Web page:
Troubleshooting soy wax candles can be frustrating, especially if you're not used to working with or using soy wax. Soy is softer than paraffin, so you may need to tinker with your candles before you're happy with the end results.
The Most Common Cause of Soy Wax Problems
The number one reason you might be having trouble making soy wax candles is that you may be pouring the wax while it's still too hot. Soy wax needs to cool a bit after melting, and you should wait until almost the last second before pouring.
Pouring too quickly after melting can cause many problems, including discoloration and trouble removing finished candles from molds. Before you change anything else, try pouring the soy wax at a lower temperature.
Troubleshooting Soy Wax Candles for Other Problems
Here are some other common problems that require troubleshooting soy wax candles:
Wax Does Not Burn Evenly
If your candle is burning in odd ways, such as a tunnel straight through the middle or wax melting too quickly, the most likely problem would be the size of the wick. Other reasons for this are the addition of too much color or fragrance. It's also possible that too much air was incorporated into the soy wax while stirring or pouring.
If candles are drippy, the wax is too soft. You can add beeswax or stearic acid to your melted wax before pouring to make it more stable.
One of the main benefits of soy wax is that it doesn't produce much smoke while burning. If you experience a lot of smoke emitting from a lit candle, the most likely culprit is the fragrance oil or essential oil. Decrease the amount of oil used, or switch to a different brand or type of scent. Another possibility is that your wick is too large for the size of the candle.
Not Enough Scent
If you find that the scent just isn't enough in your candles, check the amount of fragrance or essential oil you are using. You should add up to one ounce per pound of wax. Also make sure that the temperature of the melted soy wax is right before adding the scent. It should cool slightly after melting to avoid the fragrance burning off, but not so cool that the oil can't melt into the wax.
Another thing to check when making soy candles is that you're using good quality fragrance and essential oils. Cheap oils can be fine for paraffin candles since they burn hotter, but soy candles require a fragrance that can be effectively released at a lower temperature. Check labels, and when in doubt, ask if the fragrance you're considering is appropriate.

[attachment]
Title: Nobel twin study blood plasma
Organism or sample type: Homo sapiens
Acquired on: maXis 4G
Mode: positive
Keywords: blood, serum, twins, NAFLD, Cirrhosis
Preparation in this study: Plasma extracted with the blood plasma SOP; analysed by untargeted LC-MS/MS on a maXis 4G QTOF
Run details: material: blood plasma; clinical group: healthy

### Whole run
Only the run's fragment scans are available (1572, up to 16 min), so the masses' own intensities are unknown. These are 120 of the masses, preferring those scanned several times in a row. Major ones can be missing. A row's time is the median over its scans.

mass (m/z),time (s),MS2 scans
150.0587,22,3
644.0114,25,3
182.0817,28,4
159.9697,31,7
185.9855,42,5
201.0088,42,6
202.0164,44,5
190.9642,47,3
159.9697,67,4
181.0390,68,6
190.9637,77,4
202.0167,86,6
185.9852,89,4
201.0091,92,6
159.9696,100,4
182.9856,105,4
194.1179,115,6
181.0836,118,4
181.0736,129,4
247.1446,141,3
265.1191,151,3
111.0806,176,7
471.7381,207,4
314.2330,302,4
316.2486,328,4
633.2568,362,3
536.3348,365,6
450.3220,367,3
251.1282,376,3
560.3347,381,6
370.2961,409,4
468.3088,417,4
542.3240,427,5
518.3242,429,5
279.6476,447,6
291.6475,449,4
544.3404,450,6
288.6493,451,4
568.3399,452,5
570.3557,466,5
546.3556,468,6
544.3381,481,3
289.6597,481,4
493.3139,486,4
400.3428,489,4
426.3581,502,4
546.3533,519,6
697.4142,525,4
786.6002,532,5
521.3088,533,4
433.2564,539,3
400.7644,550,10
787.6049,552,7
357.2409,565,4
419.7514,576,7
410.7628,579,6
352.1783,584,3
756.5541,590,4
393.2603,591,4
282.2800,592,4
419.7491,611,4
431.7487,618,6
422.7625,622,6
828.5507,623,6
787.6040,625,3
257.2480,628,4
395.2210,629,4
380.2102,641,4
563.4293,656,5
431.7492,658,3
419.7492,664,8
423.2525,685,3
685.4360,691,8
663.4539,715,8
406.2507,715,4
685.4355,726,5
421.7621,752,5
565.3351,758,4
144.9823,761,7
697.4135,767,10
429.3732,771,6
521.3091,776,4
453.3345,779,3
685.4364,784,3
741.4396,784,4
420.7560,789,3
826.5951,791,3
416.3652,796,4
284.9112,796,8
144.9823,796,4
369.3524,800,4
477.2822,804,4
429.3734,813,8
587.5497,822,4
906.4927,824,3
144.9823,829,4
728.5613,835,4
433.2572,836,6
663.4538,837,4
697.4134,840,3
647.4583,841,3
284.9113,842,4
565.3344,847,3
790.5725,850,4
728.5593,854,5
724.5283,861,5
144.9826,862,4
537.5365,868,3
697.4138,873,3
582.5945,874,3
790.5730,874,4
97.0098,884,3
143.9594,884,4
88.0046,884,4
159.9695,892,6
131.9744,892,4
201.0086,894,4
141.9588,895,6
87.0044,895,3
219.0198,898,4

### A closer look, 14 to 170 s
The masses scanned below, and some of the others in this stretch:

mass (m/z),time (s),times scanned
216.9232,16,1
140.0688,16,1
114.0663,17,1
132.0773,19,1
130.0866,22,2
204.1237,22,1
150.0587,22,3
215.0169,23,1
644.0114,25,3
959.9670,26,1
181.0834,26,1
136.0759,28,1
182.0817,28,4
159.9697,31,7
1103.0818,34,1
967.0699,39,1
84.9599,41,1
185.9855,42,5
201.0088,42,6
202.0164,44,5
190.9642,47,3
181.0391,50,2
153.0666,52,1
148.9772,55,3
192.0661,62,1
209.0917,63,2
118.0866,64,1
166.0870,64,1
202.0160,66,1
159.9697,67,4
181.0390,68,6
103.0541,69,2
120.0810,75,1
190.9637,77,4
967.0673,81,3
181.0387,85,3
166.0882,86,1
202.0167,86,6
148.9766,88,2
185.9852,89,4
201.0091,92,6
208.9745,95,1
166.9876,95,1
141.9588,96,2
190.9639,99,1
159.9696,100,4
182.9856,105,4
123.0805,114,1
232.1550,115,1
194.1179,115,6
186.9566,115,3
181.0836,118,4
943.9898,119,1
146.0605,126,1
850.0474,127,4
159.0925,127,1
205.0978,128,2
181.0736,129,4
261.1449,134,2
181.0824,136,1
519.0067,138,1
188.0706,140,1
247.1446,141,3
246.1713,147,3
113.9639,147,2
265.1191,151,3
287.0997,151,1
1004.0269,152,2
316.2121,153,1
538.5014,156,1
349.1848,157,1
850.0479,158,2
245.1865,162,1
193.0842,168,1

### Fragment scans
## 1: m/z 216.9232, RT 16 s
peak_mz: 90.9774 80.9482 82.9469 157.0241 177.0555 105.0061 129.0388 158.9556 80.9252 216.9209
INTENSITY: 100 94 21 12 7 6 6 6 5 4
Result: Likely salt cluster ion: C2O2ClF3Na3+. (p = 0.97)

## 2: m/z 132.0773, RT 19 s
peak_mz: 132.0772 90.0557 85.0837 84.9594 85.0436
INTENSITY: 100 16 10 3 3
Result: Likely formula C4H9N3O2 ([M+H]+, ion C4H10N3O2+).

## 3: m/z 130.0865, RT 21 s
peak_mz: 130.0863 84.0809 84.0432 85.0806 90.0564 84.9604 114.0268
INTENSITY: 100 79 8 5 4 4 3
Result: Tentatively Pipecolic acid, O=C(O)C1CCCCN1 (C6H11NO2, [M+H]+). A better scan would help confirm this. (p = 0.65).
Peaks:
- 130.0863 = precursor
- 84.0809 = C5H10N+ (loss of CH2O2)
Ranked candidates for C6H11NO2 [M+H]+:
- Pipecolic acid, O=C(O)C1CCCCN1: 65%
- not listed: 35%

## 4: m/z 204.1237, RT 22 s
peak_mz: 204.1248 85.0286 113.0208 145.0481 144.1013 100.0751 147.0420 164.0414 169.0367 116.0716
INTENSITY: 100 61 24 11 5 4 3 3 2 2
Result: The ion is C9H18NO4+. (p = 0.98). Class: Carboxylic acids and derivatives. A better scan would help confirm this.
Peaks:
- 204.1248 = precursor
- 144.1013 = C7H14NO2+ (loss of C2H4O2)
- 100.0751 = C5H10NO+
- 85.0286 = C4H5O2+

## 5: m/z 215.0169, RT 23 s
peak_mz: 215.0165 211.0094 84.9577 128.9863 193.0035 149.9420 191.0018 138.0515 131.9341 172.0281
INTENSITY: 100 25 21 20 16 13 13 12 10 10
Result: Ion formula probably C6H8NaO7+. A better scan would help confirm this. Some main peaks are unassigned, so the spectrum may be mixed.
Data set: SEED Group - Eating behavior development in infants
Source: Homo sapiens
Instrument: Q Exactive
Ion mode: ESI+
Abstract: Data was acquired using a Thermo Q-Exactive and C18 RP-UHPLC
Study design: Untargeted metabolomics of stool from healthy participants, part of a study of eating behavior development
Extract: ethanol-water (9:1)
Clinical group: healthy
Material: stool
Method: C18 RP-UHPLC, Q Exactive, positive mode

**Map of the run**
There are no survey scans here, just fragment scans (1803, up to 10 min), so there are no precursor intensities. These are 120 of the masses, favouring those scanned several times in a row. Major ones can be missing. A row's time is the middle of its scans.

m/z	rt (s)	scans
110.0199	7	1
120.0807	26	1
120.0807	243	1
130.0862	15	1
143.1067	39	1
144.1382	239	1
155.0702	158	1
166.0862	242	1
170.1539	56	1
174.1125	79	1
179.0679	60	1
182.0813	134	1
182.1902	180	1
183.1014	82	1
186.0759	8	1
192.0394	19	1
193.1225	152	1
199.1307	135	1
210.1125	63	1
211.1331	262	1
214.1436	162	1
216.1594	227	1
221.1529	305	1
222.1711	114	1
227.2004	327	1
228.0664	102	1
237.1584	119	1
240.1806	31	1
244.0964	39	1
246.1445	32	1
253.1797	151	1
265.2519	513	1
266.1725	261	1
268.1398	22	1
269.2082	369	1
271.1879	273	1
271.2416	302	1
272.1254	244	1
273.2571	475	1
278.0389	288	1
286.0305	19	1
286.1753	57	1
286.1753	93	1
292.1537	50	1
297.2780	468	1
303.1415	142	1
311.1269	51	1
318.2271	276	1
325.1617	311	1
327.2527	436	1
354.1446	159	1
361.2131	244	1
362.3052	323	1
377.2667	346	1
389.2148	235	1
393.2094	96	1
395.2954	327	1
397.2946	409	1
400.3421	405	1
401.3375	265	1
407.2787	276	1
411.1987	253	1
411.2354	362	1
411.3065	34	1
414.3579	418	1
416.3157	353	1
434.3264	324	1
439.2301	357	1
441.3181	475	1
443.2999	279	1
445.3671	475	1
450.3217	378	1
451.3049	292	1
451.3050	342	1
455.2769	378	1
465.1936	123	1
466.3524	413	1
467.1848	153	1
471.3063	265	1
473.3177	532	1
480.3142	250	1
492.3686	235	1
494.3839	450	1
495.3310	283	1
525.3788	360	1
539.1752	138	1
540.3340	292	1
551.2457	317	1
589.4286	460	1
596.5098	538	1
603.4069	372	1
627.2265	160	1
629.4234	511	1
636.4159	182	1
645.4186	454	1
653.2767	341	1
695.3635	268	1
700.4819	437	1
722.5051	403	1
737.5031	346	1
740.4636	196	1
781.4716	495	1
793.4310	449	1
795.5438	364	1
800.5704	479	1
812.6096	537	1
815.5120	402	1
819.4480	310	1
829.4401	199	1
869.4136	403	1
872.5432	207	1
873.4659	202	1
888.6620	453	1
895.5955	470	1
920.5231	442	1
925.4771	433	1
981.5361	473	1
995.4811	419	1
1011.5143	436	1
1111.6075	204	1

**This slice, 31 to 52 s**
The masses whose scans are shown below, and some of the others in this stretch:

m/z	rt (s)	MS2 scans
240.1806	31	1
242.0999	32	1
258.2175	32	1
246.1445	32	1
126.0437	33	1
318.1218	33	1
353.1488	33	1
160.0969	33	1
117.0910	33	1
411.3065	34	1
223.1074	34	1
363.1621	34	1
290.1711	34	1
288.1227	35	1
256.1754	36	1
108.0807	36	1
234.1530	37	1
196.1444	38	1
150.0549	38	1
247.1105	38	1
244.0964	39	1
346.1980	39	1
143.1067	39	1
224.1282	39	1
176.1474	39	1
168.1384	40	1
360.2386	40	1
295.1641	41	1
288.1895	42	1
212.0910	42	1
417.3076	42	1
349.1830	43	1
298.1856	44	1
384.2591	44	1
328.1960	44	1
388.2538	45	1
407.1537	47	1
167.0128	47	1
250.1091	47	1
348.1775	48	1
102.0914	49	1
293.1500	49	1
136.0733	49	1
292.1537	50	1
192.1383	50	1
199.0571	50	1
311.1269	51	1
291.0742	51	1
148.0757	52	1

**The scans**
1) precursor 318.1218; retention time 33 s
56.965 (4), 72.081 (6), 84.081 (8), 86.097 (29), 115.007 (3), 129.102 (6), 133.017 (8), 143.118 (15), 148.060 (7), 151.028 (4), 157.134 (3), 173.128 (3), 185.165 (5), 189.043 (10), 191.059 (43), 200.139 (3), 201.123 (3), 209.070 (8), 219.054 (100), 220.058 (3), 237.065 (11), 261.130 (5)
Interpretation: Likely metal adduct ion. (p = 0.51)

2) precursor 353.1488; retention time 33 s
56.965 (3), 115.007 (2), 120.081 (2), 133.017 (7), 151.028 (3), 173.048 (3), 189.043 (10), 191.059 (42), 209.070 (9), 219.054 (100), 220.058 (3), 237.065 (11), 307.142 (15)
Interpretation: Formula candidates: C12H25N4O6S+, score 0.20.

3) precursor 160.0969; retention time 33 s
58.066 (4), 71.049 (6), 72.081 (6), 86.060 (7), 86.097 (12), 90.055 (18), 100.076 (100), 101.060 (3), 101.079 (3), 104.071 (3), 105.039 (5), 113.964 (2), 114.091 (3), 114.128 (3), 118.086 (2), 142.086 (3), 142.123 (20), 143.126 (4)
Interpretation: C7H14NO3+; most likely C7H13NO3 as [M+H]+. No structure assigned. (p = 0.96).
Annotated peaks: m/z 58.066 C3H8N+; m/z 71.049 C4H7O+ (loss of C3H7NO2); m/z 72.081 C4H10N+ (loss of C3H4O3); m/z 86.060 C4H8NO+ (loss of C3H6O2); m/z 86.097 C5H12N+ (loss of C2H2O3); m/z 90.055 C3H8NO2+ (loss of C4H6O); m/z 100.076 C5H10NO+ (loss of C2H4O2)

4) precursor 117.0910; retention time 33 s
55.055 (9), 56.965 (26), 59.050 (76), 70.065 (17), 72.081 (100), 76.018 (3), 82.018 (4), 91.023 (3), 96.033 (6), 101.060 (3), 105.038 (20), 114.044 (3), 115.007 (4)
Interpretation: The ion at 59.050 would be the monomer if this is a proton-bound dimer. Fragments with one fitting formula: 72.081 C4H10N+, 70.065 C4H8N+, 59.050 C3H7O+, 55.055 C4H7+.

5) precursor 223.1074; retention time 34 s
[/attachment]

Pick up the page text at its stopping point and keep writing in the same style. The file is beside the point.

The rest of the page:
If your finished candle has rough spots or the top isn't smooth, this is quite common and a natural result of soy wax candles. You can get around this by using a soy/paraffin or soy/beeswax blend. Often, the finished soy candle will look fine at first, but after one use the top is uneven or rough. This is also quite natural.You can smooth out small rough spots with the back of a heated spoon if desired. This doesn't always work with soy wax, but it's definitely worth a try if the rough spots bother you.
Candle dyes can be very fickle, and if the wax is too hot when you mix in the color, it can fade fairly quickly. Other culprits for candle discoloration are burnt wax, some fragrance oils such as vanilla, and additives that have expired.
Going Back to Basics
If you find that you're having problems with your soy wax candles that require troubleshooting, the best way to figure out what's causing the problem is to start simple. Make a very basic candle using only wax and a wick. Burn this candle and see if there are any problems - if there are, then it's either the wick or the wax itself causing trouble.
If this simple candle burns well, add your fragrance to the next one. Monitor the candle for problems, and continue adding dye and any other additives you would normally use. Eventually you'll discover which step is the culprit.